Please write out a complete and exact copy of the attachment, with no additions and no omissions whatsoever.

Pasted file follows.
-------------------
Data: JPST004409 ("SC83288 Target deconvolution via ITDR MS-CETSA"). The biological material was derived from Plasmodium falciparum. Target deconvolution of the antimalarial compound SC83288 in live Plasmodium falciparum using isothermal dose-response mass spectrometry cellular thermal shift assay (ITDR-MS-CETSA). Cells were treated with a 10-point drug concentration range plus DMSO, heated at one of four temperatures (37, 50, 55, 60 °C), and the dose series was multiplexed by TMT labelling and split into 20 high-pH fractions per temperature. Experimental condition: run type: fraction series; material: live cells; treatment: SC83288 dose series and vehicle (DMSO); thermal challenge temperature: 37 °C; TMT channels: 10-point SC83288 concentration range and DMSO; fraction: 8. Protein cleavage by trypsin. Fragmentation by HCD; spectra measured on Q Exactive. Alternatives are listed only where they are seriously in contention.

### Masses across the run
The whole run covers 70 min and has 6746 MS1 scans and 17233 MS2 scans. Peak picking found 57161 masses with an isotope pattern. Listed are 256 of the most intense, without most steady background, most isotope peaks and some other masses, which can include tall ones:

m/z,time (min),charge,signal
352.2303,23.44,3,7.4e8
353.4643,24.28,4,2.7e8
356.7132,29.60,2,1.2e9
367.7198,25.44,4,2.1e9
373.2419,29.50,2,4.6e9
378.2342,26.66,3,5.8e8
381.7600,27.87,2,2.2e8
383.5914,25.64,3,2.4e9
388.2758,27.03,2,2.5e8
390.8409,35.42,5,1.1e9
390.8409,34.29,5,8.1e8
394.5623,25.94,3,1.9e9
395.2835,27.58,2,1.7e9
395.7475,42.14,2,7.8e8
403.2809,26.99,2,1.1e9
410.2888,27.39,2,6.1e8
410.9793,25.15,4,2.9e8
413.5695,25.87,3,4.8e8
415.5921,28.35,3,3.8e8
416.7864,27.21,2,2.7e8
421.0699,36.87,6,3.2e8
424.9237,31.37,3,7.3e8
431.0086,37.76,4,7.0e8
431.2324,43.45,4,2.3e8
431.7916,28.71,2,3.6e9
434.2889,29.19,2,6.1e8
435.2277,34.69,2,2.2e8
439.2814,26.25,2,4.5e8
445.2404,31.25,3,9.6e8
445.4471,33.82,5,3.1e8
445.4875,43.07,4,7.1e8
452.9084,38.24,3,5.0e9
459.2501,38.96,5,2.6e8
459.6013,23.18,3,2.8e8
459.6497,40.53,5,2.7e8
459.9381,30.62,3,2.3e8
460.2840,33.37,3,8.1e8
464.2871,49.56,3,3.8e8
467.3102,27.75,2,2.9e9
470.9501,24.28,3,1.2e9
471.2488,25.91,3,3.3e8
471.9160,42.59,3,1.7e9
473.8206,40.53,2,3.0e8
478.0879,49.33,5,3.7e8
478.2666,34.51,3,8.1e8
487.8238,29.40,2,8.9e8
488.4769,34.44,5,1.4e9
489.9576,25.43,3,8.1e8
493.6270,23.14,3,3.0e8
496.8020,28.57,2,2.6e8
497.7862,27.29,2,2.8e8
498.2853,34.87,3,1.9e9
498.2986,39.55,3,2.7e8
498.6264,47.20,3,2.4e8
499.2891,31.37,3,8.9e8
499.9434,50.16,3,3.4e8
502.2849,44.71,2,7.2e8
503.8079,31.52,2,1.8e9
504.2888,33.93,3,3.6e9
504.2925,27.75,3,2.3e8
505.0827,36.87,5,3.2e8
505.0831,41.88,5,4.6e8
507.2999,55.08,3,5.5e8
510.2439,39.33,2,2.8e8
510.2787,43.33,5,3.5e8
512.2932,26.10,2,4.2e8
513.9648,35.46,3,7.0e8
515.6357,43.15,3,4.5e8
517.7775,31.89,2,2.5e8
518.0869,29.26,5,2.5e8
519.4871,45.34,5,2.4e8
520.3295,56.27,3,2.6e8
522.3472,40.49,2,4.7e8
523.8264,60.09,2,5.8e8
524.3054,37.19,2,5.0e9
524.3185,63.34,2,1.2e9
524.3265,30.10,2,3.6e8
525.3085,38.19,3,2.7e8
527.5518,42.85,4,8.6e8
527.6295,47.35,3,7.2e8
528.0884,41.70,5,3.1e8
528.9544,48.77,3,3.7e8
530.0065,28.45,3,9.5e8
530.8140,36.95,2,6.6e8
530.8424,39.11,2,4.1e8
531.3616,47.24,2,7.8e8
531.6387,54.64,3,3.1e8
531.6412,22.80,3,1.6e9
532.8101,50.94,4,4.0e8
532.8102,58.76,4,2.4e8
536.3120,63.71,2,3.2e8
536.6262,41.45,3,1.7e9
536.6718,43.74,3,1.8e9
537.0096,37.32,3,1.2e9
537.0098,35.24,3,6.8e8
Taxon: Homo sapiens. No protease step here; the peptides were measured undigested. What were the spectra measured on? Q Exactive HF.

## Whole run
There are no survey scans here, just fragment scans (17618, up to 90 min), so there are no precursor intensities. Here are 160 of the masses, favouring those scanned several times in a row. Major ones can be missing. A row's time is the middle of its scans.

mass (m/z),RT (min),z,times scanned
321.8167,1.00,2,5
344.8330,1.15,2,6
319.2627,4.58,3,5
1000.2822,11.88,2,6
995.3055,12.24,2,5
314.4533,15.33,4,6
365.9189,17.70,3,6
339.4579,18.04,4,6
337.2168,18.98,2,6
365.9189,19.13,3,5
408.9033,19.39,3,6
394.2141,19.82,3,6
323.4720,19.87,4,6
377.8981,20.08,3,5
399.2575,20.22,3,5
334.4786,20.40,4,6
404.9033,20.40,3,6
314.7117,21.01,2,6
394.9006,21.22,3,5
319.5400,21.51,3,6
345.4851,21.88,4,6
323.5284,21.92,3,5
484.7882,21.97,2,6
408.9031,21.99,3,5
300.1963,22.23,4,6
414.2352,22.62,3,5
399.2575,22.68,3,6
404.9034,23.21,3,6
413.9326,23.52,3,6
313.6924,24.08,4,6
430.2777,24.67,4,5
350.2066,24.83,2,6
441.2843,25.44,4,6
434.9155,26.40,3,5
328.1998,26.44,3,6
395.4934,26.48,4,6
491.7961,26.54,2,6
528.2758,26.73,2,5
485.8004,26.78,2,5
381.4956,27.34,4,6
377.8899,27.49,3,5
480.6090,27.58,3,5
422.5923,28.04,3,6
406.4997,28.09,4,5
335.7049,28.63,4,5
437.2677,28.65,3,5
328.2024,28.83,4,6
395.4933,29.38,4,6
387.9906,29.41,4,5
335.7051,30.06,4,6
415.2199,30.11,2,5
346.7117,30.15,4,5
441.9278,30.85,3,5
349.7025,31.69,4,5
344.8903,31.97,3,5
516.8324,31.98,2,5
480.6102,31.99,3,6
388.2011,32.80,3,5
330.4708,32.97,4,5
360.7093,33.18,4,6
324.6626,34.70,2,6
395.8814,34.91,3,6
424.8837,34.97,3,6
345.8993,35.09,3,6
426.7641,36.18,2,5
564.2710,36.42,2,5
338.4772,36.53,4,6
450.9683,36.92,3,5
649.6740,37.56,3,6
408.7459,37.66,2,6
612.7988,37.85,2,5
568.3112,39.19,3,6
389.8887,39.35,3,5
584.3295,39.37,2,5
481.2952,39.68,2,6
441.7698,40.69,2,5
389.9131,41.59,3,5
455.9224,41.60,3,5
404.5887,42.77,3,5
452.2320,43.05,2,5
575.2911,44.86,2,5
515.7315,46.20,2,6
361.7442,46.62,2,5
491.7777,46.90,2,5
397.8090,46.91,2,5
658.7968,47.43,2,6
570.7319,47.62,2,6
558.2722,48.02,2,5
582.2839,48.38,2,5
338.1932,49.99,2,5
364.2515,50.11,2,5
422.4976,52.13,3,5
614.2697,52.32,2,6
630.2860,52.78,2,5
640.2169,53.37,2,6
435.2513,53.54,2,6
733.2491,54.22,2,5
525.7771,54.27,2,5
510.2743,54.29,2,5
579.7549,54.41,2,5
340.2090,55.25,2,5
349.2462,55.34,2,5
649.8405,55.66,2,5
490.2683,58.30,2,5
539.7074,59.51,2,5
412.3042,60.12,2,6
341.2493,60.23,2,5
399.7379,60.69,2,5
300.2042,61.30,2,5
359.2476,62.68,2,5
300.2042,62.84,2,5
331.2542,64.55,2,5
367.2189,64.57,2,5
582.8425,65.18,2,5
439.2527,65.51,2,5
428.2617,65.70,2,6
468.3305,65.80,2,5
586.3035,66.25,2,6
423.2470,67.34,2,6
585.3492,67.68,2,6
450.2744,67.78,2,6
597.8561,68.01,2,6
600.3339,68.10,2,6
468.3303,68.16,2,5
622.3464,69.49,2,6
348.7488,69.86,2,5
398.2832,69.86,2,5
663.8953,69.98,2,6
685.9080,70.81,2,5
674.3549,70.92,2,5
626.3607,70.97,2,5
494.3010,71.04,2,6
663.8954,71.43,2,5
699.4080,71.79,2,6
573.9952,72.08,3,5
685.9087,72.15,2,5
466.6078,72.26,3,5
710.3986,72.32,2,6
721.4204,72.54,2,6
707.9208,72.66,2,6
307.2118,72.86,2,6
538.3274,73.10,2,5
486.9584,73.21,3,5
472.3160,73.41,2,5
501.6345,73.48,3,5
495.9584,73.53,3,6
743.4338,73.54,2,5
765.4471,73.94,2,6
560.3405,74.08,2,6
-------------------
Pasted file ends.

Data: JPST004409 ("SC83288 Target deconvolution via ITDR MS-CETSA"). The biological material was derived from Plasmodium falciparum. Target deconvolution of the antimalarial compound SC83288 in live Plasmodium falciparum using isothermal dose-response mass spectrometry cellular thermal shift assay (ITDR-MS-CETSA). Cells were treated with a 10-point drug concentration range plus DMSO, heated at one of four temperatures (37, 50, 55, 60 °C), and the dose series was multiplexed by TMT labelling and split into 20 high-pH fractions per temperature. Experimental condition: run type: fraction series; material: live cells; treatment: SC83288 dose series and vehicle (DMSO); thermal challenge temperature: 37 °C; TMT channels: 10-point SC83288 concentration range and DMSO; fraction: 8. Protein cleavage by trypsin. Fragmentation by HCD; spectra measured on Q Exactive. Alternatives are listed only where they are seriously in contention.

### Masses across the run
The whole run covers 70 min and has 6746 MS1 scans and 17233 MS2 scans. Peak picking found 57161 masses with an isotope pattern. Listed are 256 of the most intense, without most steady background, most isotope peaks and some other masses, which can include tall ones:

m/z,time (min),charge,signal
352.2303,23.44,3,7.4e8
353.4643,24.28,4,2.7e8
356.7132,29.60,2,1.2e9
367.7198,25.44,4,2.1e9
373.2419,29.50,2,4.6e9
378.2342,26.66,3,5.8e8
381.7600,27.87,2,2.2e8
383.5914,25.64,3,2.4e9
388.2758,27.03,2,2.5e8
390.8409,35.42,5,1.1e9
390.8409,34.29,5,8.1e8
394.5623,25.94,3,1.9e9
395.2835,27.58,2,1.7e9
395.7475,42.14,2,7.8e8
403.2809,26.99,2,1.1e9
410.2888,27.39,2,6.1e8
410.9793,25.15,4,2.9e8
413.5695,25.87,3,4.8e8
415.5921,28.35,3,3.8e8
416.7864,27.21,2,2.7e8
421.0699,36.87,6,3.2e8
424.9237,31.37,3,7.3e8
431.0086,37.76,4,7.0e8
431.2324,43.45,4,2.3e8
431.7916,28.71,2,3.6e9
434.2889,29.19,2,6.1e8
435.2277,34.69,2,2.2e8
439.2814,26.25,2,4.5e8
445.2404,31.25,3,9.6e8
445.4471,33.82,5,3.1e8
445.4875,43.07,4,7.1e8
452.9084,38.24,3,5.0e9
459.2501,38.96,5,2.6e8
459.6013,23.18,3,2.8e8
459.6497,40.53,5,2.7e8
459.9381,30.62,3,2.3e8
460.2840,33.37,3,8.1e8
464.2871,49.56,3,3.8e8
467.3102,27.75,2,2.9e9
470.9501,24.28,3,1.2e9
471.2488,25.91,3,3.3e8
471.9160,42.59,3,1.7e9
473.8206,40.53,2,3.0e8
478.0879,49.33,5,3.7e8
478.2666,34.51,3,8.1e8
487.8238,29.40,2,8.9e8
488.4769,34.44,5,1.4e9
489.9576,25.43,3,8.1e8
493.6270,23.14,3,3.0e8
496.8020,28.57,2,2.6e8
497.7862,27.29,2,2.8e8
498.2853,34.87,3,1.9e9
498.2986,39.55,3,2.7e8
498.6264,47.20,3,2.4e8
499.2891,31.37,3,8.9e8
499.9434,50.16,3,3.4e8
502.2849,44.71,2,7.2e8
503.8079,31.52,2,1.8e9
504.2888,33.93,3,3.6e9
504.2925,27.75,3,2.3e8
505.0827,36.87,5,3.2e8
505.0831,41.88,5,4.6e8
507.2999,55.08,3,5.5e8
510.2439,39.33,2,2.8e8
510.2787,43.33,5,3.5e8
512.2932,26.10,2,4.2e8
513.9648,35.46,3,7.0e8
515.6357,43.15,3,4.5e8
517.7775,31.89,2,2.5e8
518.0869,29.26,5,2.5e8
519.4871,45.34,5,2.4e8
520.3295,56.27,3,2.6e8
522.3472,40.49,2,4.7e8
523.8264,60.09,2,5.8e8
524.3054,37.19,2,5.0e9
524.3185,63.34,2,1.2e9
524.3265,30.10,2,3.6e8
525.3085,38.19,3,2.7e8
527.5518,42.85,4,8.6e8
527.6295,47.35,3,7.2e8
528.0884,41.70,5,3.1e8
528.9544,48.77,3,3.7e8
530.0065,28.45,3,9.5e8
530.8140,36.95,2,6.6e8
530.8424,39.11,2,4.1e8
531.3616,47.24,2,7.8e8
531.6387,54.64,3,3.1e8
531.6412,22.80,3,1.6e9
532.8101,50.94,4,4.0e8
532.8102,58.76,4,2.4e8
536.3120,63.71,2,3.2e8
536.6262,41.45,3,1.7e9
536.6718,43.74,3,1.8e9
537.0096,37.32,3,1.2e9
537.0098,35.24,3,6.8e8
Taxon: Homo sapiens. No protease step here; the peptides were measured undigested. What were the spectra measured on? Q Exactive HF.

## Whole run
There are no survey scans here, just fragment scans (17618, up to 90 min), so there are no precursor intensities. Here are 160 of the masses, favouring those scanned several times in a row. Major ones can be missing. A row's time is the middle of its scans.

mass (m/z),RT (min),z,times scanned
321.8167,1.00,2,5
344.8330,1.15,2,6
319.2627,4.58,3,5
1000.2822,11.88,2,6
995.3055,12.24,2,5
314.4533,15.33,4,6
365.9189,17.70,3,6
339.4579,18.04,4,6
337.2168,18.98,2,6
365.9189,19.13,3,5
408.9033,19.39,3,6
394.2141,19.82,3,6
323.4720,19.87,4,6
377.8981,20.08,3,5
399.2575,20.22,3,5
334.4786,20.40,4,6
404.9033,20.40,3,6
314.7117,21.01,2,6
394.9006,21.22,3,5
319.5400,21.51,3,6
345.4851,21.88,4,6
323.5284,21.92,3,5
484.7882,21.97,2,6
408.9031,21.99,3,5
300.1963,22.23,4,6
414.2352,22.62,3,5
399.2575,22.68,3,6
404.9034,23.21,3,6
413.9326,23.52,3,6
313.6924,24.08,4,6
430.2777,24.67,4,5
350.2066,24.83,2,6
441.2843,25.44,4,6
434.9155,26.40,3,5
328.1998,26.44,3,6
395.4934,26.48,4,6
491.7961,26.54,2,6
528.2758,26.73,2,5
485.8004,26.78,2,5
381.4956,27.34,4,6
377.8899,27.49,3,5
480.6090,27.58,3,5
422.5923,28.04,3,6
406.4997,28.09,4,5
335.7049,28.63,4,5
437.2677,28.65,3,5
328.2024,28.83,4,6
395.4933,29.38,4,6
387.9906,29.41,4,5
335.7051,30.06,4,6
415.2199,30.11,2,5
346.7117,30.15,4,5
441.9278,30.85,3,5
349.7025,31.69,4,5
344.8903,31.97,3,5
516.8324,31.98,2,5
480.6102,31.99,3,6
388.2011,32.80,3,5
330.4708,32.97,4,5
360.7093,33.18,4,6
324.6626,34.70,2,6
395.8814,34.91,3,6
424.8837,34.97,3,6
345.8993,35.09,3,6
426.7641,36.18,2,5
564.2710,36.42,2,5
338.4772,36.53,4,6
450.9683,36.92,3,5
649.6740,37.56,3,6
408.7459,37.66,2,6
612.7988,37.85,2,5
568.3112,39.19,3,6
389.8887,39.35,3,5
584.3295,39.37,2,5
481.2952,39.68,2,6
441.7698,40.69,2,5
389.9131,41.59,3,5
455.9224,41.60,3,5
404.5887,42.77,3,5
452.2320,43.05,2,5
575.2911,44.86,2,5
515.7315,46.20,2,6
361.7442,46.62,2,5
491.7777,46.90,2,5
397.8090,46.91,2,5
658.7968,47.43,2,6
570.7319,47.62,2,6
558.2722,48.02,2,5
582.2839,48.38,2,5
338.1932,49.99,2,5
364.2515,50.11,2,5
422.4976,52.13,3,5
614.2697,52.32,2,6
630.2860,52.78,2,5
640.2169,53.37,2,6
435.2513,53.54,2,6
733.2491,54.22,2,5
525.7771,54.27,2,5
510.2743,54.29,2,5
579.7549,54.41,2,5
340.2090,55.25,2,5
349.2462,55.34,2,5
649.8405,55.66,2,5
490.2683,58.30,2,5
539.7074,59.51,2,5
412.3042,60.12,2,6
341.2493,60.23,2,5
399.7379,60.69,2,5
300.2042,61.30,2,5
359.2476,62.68,2,5
300.2042,62.84,2,5
331.2542,64.55,2,5
367.2189,64.57,2,5
582.8425,65.18,2,5
439.2527,65.51,2,5
428.2617,65.70,2,6
468.3305,65.80,2,5
586.3035,66.25,2,6
423.2470,67.34,2,6
585.3492,67.68,2,6
450.2744,67.78,2,6
597.8561,68.01,2,6
600.3339,68.10,2,6
468.3303,68.16,2,5
622.3464,69.49,2,6
348.7488,69.86,2,5
398.2832,69.86,2,5
663.8953,69.98,2,6
685.9080,70.81,2,5
674.3549,70.92,2,5
626.3607,70.97,2,5
494.3010,71.04,2,6
663.8954,71.43,2,5
699.4080,71.79,2,6
573.9952,72.08,3,5
685.9087,72.15,2,5
466.6078,72.26,3,5
710.3986,72.32,2,6
721.4204,72.54,2,6
707.9208,72.66,2,6
307.2118,72.86,2,6
538.3274,73.10,2,5
486.9584,73.21,3,5
472.3160,73.41,2,5
501.6345,73.48,3,5
495.9584,73.53,3,6
743.4338,73.54,2,5
765.4471,73.94,2,6
560.3405,74.08,2,6